The Soviet Union is a vast country. The motivations, fears, and interests of its diverse peoples are enormously complex. The Kremlin is certainly not the sole locus of influence, but the political scene has been dominated by the interplay of many forces in Soviet society with the actions of a particular leader. Therefore, I wanted to offer you one possible analysis of how recent changes may have affected President Gorbachev's perspective and the path of Soviet policy. In October 1989, Secretary Baker made an observation on the Soviet reform effort that is a useful point of departure for reviewing the course of recent events there. He said: "President Gorbachev wants to remake the Soviet Union. That's what perestroika and glasnost are all about. That may not have been his aim in 1985, but the failures of the early reform efforts convinced him and his colleagues that change must dig deeper into Soviet society. These are utilitarian, purposeful, and determined men-we should recognize that they are not pursuing freedom for freedom's sake. Their aim is to modernize the Soviet Union, but their frame of reference is not the Age of Reason or the spirit of the Enlightenment. They are the descendants of other great Russian modernizers-like Peter the Great and Alexander II-fundamentally rooted in the unique Russian experience." As a modernizer and as a balancer of political forces, President Gorbachev faced success, deterioration, and dilemmas in the late summer of 1990. By unleashing the truth, he had begun to expose the terrible record of communism. The old system was discredited. Indeed, in July, Gorbachev rallied popular resentment to inflict a stunning defeat of the old guard at the Communist Party congress. Yet he had nothing to substitute for the party's control of state and society, and problems pressed in from all sides. The new openness seemed to be dismantling institutional capabilities and societal norms at a rapid pace. State institutions-executive and legislative-appeared unable to step into the breach. There was an erosion of executive power at all levels. Legislatures could debate, but seemed unable to act coherently; their passage of laws did not translate into action. The economic situation continued to worsen. Movements calling for increased autonomy, or even secession, complicated the difficult tasks of creating a new civil society and new economic relationships. All this disorder, however explicable and perhaps unavoidable, tapped deep-seated Russian fears. The society and economy seemed to be disintegrating, and yet no one seemed to be able to do anything about it. Despite the hopes and excitement the reformers generated, they seemed unable to serve as an effective counterweight; they could not yet help balance those forces in society that were frightened and threatened by the changes. That is why [Foreign Minister] Shevardnadze sought to give them a "wake-up call," warning of the need for reformers to pull themselves together.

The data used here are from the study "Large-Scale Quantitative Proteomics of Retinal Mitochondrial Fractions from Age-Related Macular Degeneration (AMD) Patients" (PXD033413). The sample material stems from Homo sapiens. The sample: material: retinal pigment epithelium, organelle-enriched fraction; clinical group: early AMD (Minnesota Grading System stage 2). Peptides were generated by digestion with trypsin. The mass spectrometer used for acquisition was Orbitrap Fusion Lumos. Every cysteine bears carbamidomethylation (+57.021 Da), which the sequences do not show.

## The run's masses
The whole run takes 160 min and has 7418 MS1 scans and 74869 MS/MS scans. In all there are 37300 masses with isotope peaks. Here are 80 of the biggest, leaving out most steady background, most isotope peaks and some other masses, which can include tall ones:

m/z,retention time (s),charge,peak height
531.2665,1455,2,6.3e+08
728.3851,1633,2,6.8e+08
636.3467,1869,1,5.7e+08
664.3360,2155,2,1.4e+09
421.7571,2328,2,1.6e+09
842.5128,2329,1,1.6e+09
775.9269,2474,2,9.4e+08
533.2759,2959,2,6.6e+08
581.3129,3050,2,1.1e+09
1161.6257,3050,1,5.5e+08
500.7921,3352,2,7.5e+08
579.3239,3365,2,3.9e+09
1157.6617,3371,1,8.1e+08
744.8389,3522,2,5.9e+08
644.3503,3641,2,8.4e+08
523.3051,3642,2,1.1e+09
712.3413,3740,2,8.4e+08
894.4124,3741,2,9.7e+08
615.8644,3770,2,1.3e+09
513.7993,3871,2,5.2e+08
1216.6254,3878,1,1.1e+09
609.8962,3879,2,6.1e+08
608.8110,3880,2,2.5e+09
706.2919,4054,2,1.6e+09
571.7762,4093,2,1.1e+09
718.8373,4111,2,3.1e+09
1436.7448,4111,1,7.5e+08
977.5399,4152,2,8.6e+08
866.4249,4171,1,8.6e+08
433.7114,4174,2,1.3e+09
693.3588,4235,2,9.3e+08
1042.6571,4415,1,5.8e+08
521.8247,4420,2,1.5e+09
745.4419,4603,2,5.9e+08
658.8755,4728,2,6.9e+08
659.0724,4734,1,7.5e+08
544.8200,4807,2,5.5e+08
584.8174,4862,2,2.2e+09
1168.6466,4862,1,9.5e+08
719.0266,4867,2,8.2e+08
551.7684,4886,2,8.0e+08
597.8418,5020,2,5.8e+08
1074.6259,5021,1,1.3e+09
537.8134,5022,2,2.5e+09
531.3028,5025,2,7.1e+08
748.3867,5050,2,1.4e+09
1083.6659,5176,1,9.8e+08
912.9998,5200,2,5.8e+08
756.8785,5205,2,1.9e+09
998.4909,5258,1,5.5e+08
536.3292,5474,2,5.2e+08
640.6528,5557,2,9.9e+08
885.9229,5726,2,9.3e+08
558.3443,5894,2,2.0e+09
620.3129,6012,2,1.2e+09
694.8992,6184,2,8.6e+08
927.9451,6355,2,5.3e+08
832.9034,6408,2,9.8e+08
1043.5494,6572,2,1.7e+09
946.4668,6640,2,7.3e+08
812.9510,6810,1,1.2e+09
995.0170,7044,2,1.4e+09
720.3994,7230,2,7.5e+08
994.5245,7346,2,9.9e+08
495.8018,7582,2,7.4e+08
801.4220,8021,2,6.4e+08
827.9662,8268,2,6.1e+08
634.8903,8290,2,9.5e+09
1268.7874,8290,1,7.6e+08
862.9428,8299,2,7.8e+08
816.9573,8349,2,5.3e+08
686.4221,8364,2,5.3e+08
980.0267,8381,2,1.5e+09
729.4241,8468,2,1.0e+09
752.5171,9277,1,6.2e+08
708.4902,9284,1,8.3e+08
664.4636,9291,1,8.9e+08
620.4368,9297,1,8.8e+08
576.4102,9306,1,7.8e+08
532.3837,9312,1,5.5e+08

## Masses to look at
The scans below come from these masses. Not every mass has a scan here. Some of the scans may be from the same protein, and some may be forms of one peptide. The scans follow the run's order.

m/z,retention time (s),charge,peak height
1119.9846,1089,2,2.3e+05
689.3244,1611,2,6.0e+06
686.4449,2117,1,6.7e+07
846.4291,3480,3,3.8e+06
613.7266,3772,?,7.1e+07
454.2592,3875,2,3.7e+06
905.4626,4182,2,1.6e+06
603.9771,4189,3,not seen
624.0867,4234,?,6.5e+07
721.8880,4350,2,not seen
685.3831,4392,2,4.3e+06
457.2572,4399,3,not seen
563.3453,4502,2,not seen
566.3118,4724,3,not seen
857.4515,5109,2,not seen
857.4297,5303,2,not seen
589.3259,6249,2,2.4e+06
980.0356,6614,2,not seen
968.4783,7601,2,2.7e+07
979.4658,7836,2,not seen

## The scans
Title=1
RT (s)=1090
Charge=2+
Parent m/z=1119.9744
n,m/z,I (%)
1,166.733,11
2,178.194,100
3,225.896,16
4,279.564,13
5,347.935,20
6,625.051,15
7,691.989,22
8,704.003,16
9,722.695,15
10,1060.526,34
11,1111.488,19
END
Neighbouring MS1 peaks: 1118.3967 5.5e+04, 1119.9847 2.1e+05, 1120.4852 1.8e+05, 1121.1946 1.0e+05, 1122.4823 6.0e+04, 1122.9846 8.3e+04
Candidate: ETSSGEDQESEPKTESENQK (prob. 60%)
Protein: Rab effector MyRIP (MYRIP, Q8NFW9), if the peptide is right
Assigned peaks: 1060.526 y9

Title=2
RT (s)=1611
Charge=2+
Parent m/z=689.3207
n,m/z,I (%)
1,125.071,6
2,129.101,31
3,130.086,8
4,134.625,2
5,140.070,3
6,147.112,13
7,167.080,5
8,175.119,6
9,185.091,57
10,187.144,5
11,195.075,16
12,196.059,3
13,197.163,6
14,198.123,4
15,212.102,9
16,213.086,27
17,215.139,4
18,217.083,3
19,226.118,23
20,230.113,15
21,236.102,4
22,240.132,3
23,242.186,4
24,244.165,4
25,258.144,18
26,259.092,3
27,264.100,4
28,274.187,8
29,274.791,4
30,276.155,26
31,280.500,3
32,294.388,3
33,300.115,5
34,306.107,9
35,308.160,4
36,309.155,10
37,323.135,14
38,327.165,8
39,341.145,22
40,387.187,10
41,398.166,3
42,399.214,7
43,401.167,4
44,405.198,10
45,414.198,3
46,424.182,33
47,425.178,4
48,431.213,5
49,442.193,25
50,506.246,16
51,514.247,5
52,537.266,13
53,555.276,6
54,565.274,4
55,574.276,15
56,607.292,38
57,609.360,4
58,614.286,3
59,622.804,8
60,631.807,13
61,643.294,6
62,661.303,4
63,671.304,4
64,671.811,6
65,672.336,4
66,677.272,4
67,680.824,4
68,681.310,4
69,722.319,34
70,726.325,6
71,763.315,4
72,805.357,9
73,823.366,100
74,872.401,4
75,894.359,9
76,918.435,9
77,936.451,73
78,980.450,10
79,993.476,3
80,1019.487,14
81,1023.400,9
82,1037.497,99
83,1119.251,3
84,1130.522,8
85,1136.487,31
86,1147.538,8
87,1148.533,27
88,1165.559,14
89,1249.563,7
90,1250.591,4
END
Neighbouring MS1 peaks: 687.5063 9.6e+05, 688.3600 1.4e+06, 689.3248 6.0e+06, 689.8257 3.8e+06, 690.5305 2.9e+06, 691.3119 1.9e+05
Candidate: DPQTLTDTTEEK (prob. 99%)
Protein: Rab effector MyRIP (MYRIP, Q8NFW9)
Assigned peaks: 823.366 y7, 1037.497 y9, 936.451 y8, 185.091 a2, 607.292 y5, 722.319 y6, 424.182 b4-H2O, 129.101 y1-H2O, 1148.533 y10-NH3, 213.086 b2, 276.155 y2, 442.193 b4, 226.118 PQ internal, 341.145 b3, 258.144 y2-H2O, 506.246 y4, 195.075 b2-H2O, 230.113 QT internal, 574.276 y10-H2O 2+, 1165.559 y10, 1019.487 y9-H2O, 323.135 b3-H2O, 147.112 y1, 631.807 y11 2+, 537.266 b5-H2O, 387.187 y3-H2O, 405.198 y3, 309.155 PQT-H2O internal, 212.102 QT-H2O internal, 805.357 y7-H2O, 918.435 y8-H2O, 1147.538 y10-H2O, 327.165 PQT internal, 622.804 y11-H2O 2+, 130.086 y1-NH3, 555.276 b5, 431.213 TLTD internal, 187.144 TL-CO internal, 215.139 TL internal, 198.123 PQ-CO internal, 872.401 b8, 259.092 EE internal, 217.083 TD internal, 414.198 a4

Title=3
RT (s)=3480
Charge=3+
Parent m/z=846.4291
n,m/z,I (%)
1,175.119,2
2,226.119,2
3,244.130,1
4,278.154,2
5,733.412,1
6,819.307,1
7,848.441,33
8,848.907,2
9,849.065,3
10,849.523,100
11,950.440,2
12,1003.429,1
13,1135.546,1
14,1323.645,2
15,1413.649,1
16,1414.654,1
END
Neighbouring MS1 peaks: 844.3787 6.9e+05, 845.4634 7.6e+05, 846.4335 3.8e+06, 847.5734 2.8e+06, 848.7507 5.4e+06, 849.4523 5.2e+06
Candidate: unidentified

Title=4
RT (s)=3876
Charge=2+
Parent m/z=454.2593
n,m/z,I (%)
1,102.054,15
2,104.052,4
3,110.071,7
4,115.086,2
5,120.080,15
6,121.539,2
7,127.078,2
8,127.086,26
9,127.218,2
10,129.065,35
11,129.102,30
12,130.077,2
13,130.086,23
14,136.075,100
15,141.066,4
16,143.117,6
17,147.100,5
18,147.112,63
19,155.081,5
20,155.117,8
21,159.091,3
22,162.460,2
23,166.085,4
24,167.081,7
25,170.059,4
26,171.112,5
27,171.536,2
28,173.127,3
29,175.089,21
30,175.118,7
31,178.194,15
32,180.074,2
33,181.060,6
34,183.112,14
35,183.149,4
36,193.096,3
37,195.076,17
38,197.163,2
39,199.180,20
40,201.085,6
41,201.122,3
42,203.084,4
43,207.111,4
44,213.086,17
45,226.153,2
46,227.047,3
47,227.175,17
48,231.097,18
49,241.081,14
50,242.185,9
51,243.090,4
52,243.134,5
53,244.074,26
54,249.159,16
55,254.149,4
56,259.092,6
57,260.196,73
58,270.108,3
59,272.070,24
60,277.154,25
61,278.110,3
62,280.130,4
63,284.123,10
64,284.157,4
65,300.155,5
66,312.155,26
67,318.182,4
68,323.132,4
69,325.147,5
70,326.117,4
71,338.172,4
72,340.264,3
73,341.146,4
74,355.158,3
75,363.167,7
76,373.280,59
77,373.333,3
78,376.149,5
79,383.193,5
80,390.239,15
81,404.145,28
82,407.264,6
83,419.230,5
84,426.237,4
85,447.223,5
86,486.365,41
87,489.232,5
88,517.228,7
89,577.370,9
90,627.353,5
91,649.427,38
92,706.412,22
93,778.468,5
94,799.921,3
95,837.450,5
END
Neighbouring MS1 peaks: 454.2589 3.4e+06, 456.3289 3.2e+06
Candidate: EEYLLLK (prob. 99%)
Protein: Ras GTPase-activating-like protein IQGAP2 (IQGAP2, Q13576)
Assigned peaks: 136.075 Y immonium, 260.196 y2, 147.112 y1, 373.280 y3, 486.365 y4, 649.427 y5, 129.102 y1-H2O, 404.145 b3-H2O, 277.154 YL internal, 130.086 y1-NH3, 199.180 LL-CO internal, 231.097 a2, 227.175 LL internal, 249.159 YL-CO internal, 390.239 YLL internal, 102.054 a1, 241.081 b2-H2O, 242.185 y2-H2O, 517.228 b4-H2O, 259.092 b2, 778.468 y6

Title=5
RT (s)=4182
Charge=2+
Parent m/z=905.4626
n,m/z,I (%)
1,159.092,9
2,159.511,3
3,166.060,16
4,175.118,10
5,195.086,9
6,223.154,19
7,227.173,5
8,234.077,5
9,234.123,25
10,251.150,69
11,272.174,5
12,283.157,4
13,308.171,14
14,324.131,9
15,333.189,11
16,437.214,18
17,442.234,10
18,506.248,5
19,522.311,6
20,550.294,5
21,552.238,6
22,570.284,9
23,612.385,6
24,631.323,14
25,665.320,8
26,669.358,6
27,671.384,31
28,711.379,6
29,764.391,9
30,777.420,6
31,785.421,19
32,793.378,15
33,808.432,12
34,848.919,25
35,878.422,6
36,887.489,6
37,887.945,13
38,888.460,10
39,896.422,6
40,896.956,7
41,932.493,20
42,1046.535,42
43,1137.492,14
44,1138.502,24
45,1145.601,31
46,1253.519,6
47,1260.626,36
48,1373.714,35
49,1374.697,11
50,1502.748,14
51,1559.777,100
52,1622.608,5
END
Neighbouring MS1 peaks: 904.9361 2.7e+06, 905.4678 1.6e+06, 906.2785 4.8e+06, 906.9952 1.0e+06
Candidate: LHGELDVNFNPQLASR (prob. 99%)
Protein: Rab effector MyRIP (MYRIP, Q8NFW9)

Solutions From the Right